While most people think of silos of internal company information, just as often there are silos of external news and information. For example, your marketing team may monitor Twitter and Facebook feeds but may not keep a close eye on local newspapers or foreign TV broadcasts for company mentions. Here’s the problem with this. Instead of getting the whole story about brand awareness, the competition, market changes, customer sentiment, and more, silos of media news and content limit access to snippets of information from certain sources or news types only.
With media silos, chances are good that you and other people in your company are missing valuable insight that comes from having the entire big picture available for analysis.
The Rise of Media Silos …
Silos don’t happen overnight. Media silos grew over time as groups sought out ways to get the news and content that is important for their particular function of the business. For instance, marketing may have a platform for monitoring social media information. Maybe product management has a platform or service that helps them size up the competition. Perhaps the press relations department uses a different service for looking at media mentions for the company, and so on.
The result is multiple, siloed platforms or services that effectively prevent or discourage different groups from sharing and correlating information freely with each other. Silos make it difficult to accurately measure the impact of campaigns and messages, or analyze your online reach, brand visibility, share of voice, sentiment, and more.
And the Fall
Many companies are starting to realize the negative impact of silos of external information and are seeking out an alternative. Centralizing your external information into one platform effectively knocks down these silos. With one comprehensive source for global news, social media, print, and broadcast, information can flow across and up and down, within departments and to the broader company. Not only will everyone have the whole picture instead of misleading snippets, but a central platform can help eliminate turf wars and foster collaboration, while saving your company money as you consolidate and eliminate redundant services.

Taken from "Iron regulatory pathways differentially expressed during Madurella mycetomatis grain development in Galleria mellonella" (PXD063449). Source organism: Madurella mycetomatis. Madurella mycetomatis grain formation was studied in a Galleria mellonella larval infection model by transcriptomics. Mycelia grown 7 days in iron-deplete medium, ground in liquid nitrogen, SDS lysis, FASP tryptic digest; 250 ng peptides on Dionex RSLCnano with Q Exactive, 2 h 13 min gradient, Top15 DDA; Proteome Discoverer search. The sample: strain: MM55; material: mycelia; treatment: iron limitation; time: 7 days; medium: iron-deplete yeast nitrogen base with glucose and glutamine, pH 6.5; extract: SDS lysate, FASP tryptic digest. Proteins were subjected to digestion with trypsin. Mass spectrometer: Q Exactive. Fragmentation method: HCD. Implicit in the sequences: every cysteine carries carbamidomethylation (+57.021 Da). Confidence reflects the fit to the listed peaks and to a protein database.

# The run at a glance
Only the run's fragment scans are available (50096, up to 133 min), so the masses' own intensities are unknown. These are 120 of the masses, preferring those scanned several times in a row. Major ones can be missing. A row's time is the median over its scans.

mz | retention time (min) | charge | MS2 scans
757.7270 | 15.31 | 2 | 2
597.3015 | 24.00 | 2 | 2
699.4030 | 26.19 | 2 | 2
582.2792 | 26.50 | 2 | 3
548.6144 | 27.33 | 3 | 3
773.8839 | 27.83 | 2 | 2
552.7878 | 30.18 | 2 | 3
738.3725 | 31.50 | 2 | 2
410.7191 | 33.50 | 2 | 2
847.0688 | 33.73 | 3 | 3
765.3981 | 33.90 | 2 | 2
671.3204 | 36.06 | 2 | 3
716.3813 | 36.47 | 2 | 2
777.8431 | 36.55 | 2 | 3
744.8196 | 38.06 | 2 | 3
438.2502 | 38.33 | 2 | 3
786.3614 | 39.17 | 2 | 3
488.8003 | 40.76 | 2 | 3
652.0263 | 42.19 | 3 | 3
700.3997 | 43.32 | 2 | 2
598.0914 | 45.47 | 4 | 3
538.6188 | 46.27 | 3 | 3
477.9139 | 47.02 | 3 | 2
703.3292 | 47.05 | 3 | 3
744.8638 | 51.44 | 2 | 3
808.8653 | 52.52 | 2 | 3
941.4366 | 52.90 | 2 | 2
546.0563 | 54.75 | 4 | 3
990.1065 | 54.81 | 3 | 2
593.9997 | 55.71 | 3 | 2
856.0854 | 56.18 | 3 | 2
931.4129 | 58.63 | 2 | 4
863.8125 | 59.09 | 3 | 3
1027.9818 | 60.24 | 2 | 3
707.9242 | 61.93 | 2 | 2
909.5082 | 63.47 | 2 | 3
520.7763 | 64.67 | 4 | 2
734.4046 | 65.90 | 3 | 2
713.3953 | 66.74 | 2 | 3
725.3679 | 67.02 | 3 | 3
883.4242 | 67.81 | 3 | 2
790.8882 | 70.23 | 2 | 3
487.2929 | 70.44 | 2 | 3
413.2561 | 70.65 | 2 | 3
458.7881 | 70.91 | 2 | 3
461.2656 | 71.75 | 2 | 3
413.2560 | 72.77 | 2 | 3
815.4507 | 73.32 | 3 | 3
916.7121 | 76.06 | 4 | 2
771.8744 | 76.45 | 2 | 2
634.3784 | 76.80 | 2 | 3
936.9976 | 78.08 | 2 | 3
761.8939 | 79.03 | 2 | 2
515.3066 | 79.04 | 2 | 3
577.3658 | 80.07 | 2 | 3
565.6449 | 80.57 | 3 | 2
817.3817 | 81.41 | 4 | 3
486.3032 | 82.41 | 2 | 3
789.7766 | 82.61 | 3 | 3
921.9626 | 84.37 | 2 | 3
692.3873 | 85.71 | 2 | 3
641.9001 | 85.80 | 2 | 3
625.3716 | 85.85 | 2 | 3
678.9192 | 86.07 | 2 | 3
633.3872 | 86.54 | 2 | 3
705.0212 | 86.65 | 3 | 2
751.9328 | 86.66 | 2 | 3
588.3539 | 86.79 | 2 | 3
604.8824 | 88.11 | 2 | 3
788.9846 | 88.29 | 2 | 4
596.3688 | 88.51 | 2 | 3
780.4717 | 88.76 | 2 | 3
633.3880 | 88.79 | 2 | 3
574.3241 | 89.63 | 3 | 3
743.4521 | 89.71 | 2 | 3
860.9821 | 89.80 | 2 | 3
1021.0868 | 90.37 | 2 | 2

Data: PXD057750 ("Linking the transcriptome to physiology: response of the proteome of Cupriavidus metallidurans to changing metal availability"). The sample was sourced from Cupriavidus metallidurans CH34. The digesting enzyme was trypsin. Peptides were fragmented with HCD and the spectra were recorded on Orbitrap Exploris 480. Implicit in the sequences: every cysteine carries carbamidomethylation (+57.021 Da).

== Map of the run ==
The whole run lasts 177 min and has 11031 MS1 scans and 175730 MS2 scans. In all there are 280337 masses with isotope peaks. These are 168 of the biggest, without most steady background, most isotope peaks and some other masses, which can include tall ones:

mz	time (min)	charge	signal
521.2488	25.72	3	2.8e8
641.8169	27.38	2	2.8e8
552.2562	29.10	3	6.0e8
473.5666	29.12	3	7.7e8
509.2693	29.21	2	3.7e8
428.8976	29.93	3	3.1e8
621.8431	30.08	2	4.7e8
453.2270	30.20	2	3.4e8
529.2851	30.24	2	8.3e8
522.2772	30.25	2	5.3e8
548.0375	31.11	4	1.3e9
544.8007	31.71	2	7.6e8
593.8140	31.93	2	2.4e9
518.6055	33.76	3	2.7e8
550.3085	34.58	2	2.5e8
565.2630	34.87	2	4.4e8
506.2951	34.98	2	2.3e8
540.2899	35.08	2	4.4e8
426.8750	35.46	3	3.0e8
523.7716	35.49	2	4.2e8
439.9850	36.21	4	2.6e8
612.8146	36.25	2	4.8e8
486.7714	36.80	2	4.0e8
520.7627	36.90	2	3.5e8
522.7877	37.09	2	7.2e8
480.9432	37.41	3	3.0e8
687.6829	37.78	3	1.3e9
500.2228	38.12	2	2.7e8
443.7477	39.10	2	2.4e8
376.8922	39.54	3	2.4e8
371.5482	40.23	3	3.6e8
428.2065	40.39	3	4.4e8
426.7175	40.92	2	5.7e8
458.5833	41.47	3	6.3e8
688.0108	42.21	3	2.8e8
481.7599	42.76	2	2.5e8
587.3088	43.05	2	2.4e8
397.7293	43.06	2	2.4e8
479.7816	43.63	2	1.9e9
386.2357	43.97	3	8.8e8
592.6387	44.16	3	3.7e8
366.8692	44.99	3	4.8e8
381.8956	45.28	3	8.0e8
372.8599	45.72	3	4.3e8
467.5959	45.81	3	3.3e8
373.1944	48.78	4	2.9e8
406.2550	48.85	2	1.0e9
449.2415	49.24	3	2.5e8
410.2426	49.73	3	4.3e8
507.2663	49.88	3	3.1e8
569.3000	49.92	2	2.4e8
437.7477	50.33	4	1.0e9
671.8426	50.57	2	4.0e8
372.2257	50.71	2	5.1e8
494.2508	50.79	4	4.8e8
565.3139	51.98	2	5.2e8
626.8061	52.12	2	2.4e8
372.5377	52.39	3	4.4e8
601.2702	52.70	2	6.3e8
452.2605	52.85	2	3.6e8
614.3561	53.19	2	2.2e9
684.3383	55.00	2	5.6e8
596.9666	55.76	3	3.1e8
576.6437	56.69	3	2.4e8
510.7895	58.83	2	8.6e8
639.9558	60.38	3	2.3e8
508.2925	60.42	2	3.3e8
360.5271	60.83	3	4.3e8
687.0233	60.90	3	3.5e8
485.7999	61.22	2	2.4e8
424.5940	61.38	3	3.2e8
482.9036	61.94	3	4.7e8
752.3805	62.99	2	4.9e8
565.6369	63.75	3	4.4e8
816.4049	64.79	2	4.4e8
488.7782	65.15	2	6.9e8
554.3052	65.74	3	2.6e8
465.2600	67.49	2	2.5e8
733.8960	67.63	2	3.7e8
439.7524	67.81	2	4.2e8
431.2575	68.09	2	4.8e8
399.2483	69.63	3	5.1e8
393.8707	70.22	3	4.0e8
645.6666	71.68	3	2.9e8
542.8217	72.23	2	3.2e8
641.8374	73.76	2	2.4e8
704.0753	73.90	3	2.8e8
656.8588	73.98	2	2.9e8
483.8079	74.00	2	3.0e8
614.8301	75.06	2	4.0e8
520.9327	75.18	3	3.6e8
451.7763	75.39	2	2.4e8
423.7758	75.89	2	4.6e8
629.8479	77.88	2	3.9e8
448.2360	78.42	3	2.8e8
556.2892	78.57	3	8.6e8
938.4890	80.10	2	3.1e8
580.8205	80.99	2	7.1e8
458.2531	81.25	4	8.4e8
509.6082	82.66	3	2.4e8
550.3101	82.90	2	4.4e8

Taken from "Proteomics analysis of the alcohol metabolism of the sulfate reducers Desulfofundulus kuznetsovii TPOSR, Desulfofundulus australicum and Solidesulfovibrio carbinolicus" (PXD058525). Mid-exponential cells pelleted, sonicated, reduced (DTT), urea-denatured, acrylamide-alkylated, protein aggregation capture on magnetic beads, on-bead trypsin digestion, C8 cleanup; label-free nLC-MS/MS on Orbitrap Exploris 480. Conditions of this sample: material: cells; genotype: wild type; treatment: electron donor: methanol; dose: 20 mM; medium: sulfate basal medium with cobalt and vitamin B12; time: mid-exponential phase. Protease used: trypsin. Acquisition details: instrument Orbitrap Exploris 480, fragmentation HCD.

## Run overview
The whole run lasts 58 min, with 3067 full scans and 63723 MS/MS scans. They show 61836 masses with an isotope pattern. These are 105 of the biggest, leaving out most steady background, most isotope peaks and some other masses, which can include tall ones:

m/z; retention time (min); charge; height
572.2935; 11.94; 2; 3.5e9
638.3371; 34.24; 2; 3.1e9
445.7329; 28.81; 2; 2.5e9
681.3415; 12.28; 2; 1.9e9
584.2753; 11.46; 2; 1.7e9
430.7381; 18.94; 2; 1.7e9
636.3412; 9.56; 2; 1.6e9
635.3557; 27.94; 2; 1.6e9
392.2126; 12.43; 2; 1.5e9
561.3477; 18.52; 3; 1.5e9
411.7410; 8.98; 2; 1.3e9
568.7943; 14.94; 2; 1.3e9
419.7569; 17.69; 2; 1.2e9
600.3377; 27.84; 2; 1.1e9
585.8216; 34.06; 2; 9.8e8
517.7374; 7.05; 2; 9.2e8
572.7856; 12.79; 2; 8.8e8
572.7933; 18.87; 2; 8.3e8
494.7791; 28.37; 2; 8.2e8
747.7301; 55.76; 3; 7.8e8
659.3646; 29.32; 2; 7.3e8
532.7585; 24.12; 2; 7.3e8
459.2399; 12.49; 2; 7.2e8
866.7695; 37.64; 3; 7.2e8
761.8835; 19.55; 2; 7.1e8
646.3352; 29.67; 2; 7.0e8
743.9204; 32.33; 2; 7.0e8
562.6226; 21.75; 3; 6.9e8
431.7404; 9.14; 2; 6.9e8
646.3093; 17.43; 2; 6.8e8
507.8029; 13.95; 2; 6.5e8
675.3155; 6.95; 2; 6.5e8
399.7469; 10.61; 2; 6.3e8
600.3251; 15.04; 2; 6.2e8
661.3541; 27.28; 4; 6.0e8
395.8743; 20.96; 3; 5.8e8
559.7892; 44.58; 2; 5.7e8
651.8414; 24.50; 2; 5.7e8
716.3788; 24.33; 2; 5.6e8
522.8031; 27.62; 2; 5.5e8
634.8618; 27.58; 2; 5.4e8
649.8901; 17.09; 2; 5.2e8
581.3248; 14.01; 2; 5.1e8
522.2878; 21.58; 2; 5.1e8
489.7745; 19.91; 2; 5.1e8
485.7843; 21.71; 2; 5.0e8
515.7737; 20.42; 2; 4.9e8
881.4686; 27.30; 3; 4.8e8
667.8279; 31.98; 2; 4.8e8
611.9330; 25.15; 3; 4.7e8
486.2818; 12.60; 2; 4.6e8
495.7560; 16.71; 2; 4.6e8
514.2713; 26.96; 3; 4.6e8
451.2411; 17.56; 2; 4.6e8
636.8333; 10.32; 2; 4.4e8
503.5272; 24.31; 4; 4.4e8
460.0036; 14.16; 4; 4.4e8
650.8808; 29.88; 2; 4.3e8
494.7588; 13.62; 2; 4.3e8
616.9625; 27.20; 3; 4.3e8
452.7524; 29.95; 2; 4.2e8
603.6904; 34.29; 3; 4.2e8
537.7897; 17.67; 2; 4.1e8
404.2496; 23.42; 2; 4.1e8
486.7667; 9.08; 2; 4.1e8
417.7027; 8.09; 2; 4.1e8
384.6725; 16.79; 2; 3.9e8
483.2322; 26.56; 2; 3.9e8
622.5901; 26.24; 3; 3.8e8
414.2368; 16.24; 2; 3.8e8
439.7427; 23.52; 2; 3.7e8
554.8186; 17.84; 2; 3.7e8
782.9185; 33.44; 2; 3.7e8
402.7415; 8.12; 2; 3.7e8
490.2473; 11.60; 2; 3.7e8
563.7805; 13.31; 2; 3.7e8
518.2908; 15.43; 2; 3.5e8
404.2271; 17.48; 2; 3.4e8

What to Look for
Not all media monitoring platforms offer all the media types, languages, news sources, or industry categories that are important for your business. When looking for a new media monitoring platform, look for comprehensive, global coverage and a robust set of tools that help you automate the curation, analytics, and distribution of relevant external information and insight. That way, you’re not only knocking down the silos, but enhancing the accuracy, productivity, and effectiveness of the people in your company who rely on access to external information.
Watch our short video > Hear how Moreover’s single platform across all media gives you a near-real time picture of what the market is saying for decision-making.
Leave a Comment August 13, 2014
From adding new sources to introducing fresh features, Moreover Newsdesk continues to keep pace with users’ needs. Below are just a few of the most recent updates.
We recently released Article Sentiment to give users a high-level view of author perceptions in their searches. Now you can drill down into how specific people, places, products, and companies are being talked about. Four new facets on the right hand side of your search give you access to Entity Sentiment Positive, Entity Sentiment Negative, Entity Sentiment Neutral, and Entity Sentiment All.
Also in the above image, you’ll see the new ability to Reset Facets. If you have hidden or rearranged a little too much, just click to reset back to the default settings.
Search Your Feeds